Five Good Reasons to Start Watching Mad Men (now streaming on Netflix)

Yesterday Netflix, the American provider of on-demand internet streaming video in the US and Canada started streaming all four seasons of the AMC hit series Mad Men.

Now, you have absolutely no excuses.

The show is available to watch on AMC On Demand, DVD and Blu Ray, and now Netflix. For those of you who haven’t been able to find this gem of a show because your DVR’s are polluted with garbage that is reality television, its time to fire The Apprentice, mute Snooki, take back that rose from the Bachelorette.

Instead, hand that lovely rose over to the staff of Sterling, Cooper, Draper, Pryce and spend your television viewing time with arguably the best scripted show in the last 25 years.

NOTE: You cannot debate this until you have watched every episode! (There might be some reverse psychology worked into this column, read closely.)

For those of you that have somehow managed to miss this critically acclaimed freight train that is Mad Men, here is a synopsis is a nutshell:

Mad Men is set in the 1960s, initially at the fictional Sterling Cooper advertising agency on Madison Avenue in New York City, and later at the newly created firm of Sterling Cooper Draper Pryce. The focal point of the series is Don Draper (Jon Hamm), creative director at Sterling Cooper and a founding partner at Sterling Cooper Draper Pryce, as well as those in his life, both in and out of the office. As such, it regularly depicts the changing moods and social mores of 1960s America.

If that is not enough to fire up the Netflix right this minute, here are five reasons that should help you get your Madison Avenue fix.

1.      Jon Hamm. Yes, I have a man crush on Hamm. The guy dominates his appearances on Saturday Night Live, and is a trusted pitchman for Mercedes Benz. But his bread and butter is how he owns every scene he is in on Mad Men. No one actor has been the glue to a drama like Hamm since James Gandolfini was on Sopranos. The guy was born to play this role.

 

2.      It’s the 60’s man! The show depicts America culture and society of the JFK era, starting the series in March 1960. As the season progress, we start to see the cultural shifts that lead from a post Korean War conservative attitude to a more liberal pre-Vietnam conflict world. The decade itself acts as a character on the show, mixing in historical events into the lives of Don Draper and his co workers and family. Not to mention how rich the show is with its depiction of the arts and entertainment and politics of the times.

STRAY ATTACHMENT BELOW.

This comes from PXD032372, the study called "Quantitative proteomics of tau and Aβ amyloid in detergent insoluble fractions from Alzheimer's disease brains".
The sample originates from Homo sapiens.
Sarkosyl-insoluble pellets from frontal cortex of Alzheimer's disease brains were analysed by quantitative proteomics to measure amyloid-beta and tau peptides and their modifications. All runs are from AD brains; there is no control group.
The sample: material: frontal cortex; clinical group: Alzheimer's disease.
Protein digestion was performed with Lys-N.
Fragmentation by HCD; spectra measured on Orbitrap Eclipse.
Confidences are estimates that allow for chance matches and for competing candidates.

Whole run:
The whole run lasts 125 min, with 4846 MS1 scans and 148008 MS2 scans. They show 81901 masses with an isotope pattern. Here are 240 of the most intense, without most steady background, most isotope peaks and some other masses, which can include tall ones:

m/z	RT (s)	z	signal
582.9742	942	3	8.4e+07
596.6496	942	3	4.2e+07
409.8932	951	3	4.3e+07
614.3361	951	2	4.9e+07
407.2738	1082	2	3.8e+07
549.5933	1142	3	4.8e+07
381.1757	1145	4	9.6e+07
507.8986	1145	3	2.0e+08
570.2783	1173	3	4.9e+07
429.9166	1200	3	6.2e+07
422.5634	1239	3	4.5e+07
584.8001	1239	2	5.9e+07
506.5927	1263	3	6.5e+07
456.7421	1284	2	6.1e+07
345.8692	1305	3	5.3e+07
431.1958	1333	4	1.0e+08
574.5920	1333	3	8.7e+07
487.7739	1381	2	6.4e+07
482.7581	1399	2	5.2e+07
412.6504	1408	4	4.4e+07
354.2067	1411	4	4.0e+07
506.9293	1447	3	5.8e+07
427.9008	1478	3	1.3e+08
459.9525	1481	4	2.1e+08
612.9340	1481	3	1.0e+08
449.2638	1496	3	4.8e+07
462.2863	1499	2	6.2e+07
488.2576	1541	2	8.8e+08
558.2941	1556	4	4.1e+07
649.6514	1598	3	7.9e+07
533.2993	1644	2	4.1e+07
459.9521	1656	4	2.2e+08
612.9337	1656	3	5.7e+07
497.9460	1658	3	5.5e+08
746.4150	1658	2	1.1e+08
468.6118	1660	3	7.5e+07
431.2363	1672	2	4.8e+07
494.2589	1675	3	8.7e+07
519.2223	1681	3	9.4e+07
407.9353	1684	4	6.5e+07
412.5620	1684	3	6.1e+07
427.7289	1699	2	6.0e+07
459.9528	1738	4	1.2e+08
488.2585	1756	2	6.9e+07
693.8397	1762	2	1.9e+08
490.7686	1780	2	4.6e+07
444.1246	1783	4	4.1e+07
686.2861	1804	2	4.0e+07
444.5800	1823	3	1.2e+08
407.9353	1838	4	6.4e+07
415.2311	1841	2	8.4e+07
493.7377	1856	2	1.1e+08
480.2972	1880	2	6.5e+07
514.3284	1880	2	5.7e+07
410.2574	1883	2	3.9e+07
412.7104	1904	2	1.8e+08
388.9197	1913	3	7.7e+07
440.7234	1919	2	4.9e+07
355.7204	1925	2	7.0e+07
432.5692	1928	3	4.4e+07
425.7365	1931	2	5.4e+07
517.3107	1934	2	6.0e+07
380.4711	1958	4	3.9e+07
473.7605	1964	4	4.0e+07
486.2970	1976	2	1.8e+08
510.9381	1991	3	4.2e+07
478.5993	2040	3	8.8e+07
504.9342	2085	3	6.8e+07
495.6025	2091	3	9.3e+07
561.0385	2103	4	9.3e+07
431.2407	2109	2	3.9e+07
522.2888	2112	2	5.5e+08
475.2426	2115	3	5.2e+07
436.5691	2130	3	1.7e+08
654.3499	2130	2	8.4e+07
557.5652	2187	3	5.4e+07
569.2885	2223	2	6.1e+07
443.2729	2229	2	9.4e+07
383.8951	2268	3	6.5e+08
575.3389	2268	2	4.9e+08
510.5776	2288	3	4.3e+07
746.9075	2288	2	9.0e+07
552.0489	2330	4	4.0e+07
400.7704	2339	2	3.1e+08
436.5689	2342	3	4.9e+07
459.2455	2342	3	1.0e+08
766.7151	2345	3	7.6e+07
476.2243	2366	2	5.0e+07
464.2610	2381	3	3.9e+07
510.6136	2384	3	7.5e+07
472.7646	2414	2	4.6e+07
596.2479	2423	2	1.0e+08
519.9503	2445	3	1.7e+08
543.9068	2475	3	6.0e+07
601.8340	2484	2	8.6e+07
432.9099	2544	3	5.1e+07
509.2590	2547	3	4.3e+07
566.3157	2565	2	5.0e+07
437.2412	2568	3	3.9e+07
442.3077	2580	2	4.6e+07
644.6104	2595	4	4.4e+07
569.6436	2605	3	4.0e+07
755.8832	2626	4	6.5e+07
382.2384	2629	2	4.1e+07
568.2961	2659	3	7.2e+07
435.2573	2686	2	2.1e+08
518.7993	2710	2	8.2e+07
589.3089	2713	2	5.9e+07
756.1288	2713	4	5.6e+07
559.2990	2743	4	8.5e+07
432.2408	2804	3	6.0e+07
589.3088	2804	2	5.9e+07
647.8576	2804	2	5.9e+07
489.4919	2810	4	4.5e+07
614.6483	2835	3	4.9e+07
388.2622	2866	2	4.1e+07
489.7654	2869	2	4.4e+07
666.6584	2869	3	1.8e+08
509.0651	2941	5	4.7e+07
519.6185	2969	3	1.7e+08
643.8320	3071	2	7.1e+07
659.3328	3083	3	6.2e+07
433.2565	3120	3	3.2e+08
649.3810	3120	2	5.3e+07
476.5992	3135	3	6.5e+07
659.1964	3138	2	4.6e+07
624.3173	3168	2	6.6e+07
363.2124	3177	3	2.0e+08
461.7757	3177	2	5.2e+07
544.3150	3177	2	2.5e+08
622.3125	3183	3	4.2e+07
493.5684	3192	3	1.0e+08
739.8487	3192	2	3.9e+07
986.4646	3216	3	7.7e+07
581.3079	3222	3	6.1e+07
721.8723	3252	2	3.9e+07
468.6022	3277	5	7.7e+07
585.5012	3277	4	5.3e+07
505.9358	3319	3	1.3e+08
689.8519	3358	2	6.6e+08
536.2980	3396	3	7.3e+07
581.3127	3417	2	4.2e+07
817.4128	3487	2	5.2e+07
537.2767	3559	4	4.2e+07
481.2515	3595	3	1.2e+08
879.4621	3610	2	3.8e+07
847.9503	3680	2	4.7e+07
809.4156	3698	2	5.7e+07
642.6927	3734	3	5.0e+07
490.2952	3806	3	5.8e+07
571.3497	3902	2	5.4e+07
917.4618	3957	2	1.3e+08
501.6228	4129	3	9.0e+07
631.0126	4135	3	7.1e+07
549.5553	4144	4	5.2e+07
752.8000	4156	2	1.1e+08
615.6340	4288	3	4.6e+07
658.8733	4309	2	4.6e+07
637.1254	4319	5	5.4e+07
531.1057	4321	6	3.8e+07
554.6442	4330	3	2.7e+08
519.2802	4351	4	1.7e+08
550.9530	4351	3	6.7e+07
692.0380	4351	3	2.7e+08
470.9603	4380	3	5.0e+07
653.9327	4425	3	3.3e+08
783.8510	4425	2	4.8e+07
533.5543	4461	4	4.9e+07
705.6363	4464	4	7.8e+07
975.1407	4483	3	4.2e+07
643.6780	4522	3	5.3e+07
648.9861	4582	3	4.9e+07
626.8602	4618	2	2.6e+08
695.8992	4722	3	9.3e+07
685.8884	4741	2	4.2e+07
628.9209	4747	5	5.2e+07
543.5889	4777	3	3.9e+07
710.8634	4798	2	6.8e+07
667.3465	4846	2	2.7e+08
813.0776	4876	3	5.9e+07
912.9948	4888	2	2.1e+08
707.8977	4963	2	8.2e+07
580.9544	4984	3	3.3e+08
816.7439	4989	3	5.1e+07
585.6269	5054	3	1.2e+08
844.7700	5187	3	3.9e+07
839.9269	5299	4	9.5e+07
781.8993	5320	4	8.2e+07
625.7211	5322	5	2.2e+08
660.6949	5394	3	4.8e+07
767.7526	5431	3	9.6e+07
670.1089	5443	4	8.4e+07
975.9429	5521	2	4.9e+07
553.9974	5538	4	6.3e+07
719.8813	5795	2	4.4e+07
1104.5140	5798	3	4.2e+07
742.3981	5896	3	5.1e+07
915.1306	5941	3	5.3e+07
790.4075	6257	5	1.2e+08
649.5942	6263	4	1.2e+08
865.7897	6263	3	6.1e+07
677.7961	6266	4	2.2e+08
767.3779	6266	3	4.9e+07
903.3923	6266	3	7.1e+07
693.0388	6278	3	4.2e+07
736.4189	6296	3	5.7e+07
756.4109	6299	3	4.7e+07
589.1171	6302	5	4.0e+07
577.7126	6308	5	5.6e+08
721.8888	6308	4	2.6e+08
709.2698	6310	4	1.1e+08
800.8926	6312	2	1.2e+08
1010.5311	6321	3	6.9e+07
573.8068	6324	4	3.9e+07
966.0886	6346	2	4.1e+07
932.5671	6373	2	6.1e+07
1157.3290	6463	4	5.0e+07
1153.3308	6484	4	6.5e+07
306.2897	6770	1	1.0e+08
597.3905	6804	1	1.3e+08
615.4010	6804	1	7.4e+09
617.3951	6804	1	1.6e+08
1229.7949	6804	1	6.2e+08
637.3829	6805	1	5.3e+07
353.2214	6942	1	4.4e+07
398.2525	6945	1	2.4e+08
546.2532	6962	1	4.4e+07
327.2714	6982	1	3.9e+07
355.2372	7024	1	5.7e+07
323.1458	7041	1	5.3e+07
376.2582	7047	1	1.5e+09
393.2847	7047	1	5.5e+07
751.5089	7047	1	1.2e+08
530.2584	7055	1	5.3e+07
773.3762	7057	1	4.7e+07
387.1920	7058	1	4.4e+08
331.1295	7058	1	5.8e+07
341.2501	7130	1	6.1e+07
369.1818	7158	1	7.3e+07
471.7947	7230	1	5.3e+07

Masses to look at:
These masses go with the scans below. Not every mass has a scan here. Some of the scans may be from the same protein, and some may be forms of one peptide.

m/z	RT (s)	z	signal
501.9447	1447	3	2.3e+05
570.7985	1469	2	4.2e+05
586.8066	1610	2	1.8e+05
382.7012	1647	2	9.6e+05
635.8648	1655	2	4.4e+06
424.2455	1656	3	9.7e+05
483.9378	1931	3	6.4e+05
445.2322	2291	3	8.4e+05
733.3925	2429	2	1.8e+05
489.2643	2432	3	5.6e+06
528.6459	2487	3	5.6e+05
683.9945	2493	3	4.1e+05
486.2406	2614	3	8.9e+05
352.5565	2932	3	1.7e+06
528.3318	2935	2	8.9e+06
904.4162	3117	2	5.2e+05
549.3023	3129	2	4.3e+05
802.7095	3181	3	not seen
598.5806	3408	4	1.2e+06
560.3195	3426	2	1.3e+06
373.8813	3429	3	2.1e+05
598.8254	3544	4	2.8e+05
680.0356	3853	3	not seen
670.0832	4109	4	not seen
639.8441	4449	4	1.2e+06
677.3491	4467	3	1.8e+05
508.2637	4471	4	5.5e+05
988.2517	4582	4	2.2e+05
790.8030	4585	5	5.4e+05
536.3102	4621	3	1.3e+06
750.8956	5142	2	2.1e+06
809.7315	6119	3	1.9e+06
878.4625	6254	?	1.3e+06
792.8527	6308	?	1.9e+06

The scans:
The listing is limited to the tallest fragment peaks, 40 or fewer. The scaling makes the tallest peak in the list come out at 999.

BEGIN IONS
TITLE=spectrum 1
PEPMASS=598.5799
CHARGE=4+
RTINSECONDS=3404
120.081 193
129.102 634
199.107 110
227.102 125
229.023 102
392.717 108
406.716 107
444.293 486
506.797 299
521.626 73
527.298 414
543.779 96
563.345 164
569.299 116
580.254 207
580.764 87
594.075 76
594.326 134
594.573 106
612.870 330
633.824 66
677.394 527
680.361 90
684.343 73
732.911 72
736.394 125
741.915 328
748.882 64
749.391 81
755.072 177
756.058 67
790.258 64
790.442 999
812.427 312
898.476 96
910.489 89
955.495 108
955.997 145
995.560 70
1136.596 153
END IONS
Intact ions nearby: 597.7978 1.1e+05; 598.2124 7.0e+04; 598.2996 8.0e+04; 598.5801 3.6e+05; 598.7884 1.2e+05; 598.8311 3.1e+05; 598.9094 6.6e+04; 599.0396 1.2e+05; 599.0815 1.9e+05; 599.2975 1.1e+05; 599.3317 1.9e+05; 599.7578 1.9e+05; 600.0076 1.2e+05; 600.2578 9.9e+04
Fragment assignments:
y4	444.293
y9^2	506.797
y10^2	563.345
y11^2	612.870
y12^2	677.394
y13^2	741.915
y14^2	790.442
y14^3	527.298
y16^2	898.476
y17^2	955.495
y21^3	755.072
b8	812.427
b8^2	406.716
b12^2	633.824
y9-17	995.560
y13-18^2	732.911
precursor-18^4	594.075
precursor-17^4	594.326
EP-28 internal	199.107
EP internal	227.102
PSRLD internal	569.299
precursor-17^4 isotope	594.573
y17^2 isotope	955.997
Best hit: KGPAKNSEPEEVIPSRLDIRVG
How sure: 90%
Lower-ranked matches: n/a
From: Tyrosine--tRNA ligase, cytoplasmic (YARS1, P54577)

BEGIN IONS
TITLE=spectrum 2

3.      The writing is top notch. I dare you to watch the pilot episode “When Smoke Gets In Your Eyes” and not be hooked. Creator, showrunner, and head writer Matthew Weiner has a pretty nice resume. Not only did he write a bunch of episodes of “The Sopranos”, he produced a third of the episodes of the hit HBO crime drama, working closely with legendary David Chase.

 

4.      Its not on network TV. Shows that “end up” on AMC, FX, USA, etc seem to be there for a reason. Usually, the creator says “We were too edgy for the networks” when promoting their cable network shows. Too edgy means takes more chances, pushes the envelope and screams NOT YOUR VANILLA FLAVORED SHOW. Most network shows follow very strict guidelines, whereas cable shows have more leeway to explore subject matter that might shock audiences. I don’t care for paint by numbers dramas. I want to be challenged.

 

5.      The best lineup in television. The casting directors are batting 1000 with the ensemble they have put together for this show. Made up of mostly unrecognizable character actors and up and comers (many faces are well known today with the success of the show) I dare you to watch a season of Mad Men, then try to recast Don Draper, or Peggy Olson, or Joan Holloway with a different actor. They clearly had a vision of how they wanted these roles to look, sound, and feel, and major reason while this show is so good is because you believe John Slattery IS Roger Sterling.

If this wasn’t enough to get you to start watching, there is no hope for you. You might as well turn the tube on, and waste your time and kill brain cells watching some rich brat whine about getting the Mercedes E350 in Mars Red instead of Olivine Grey Metallic on “My Super Sweet 16.”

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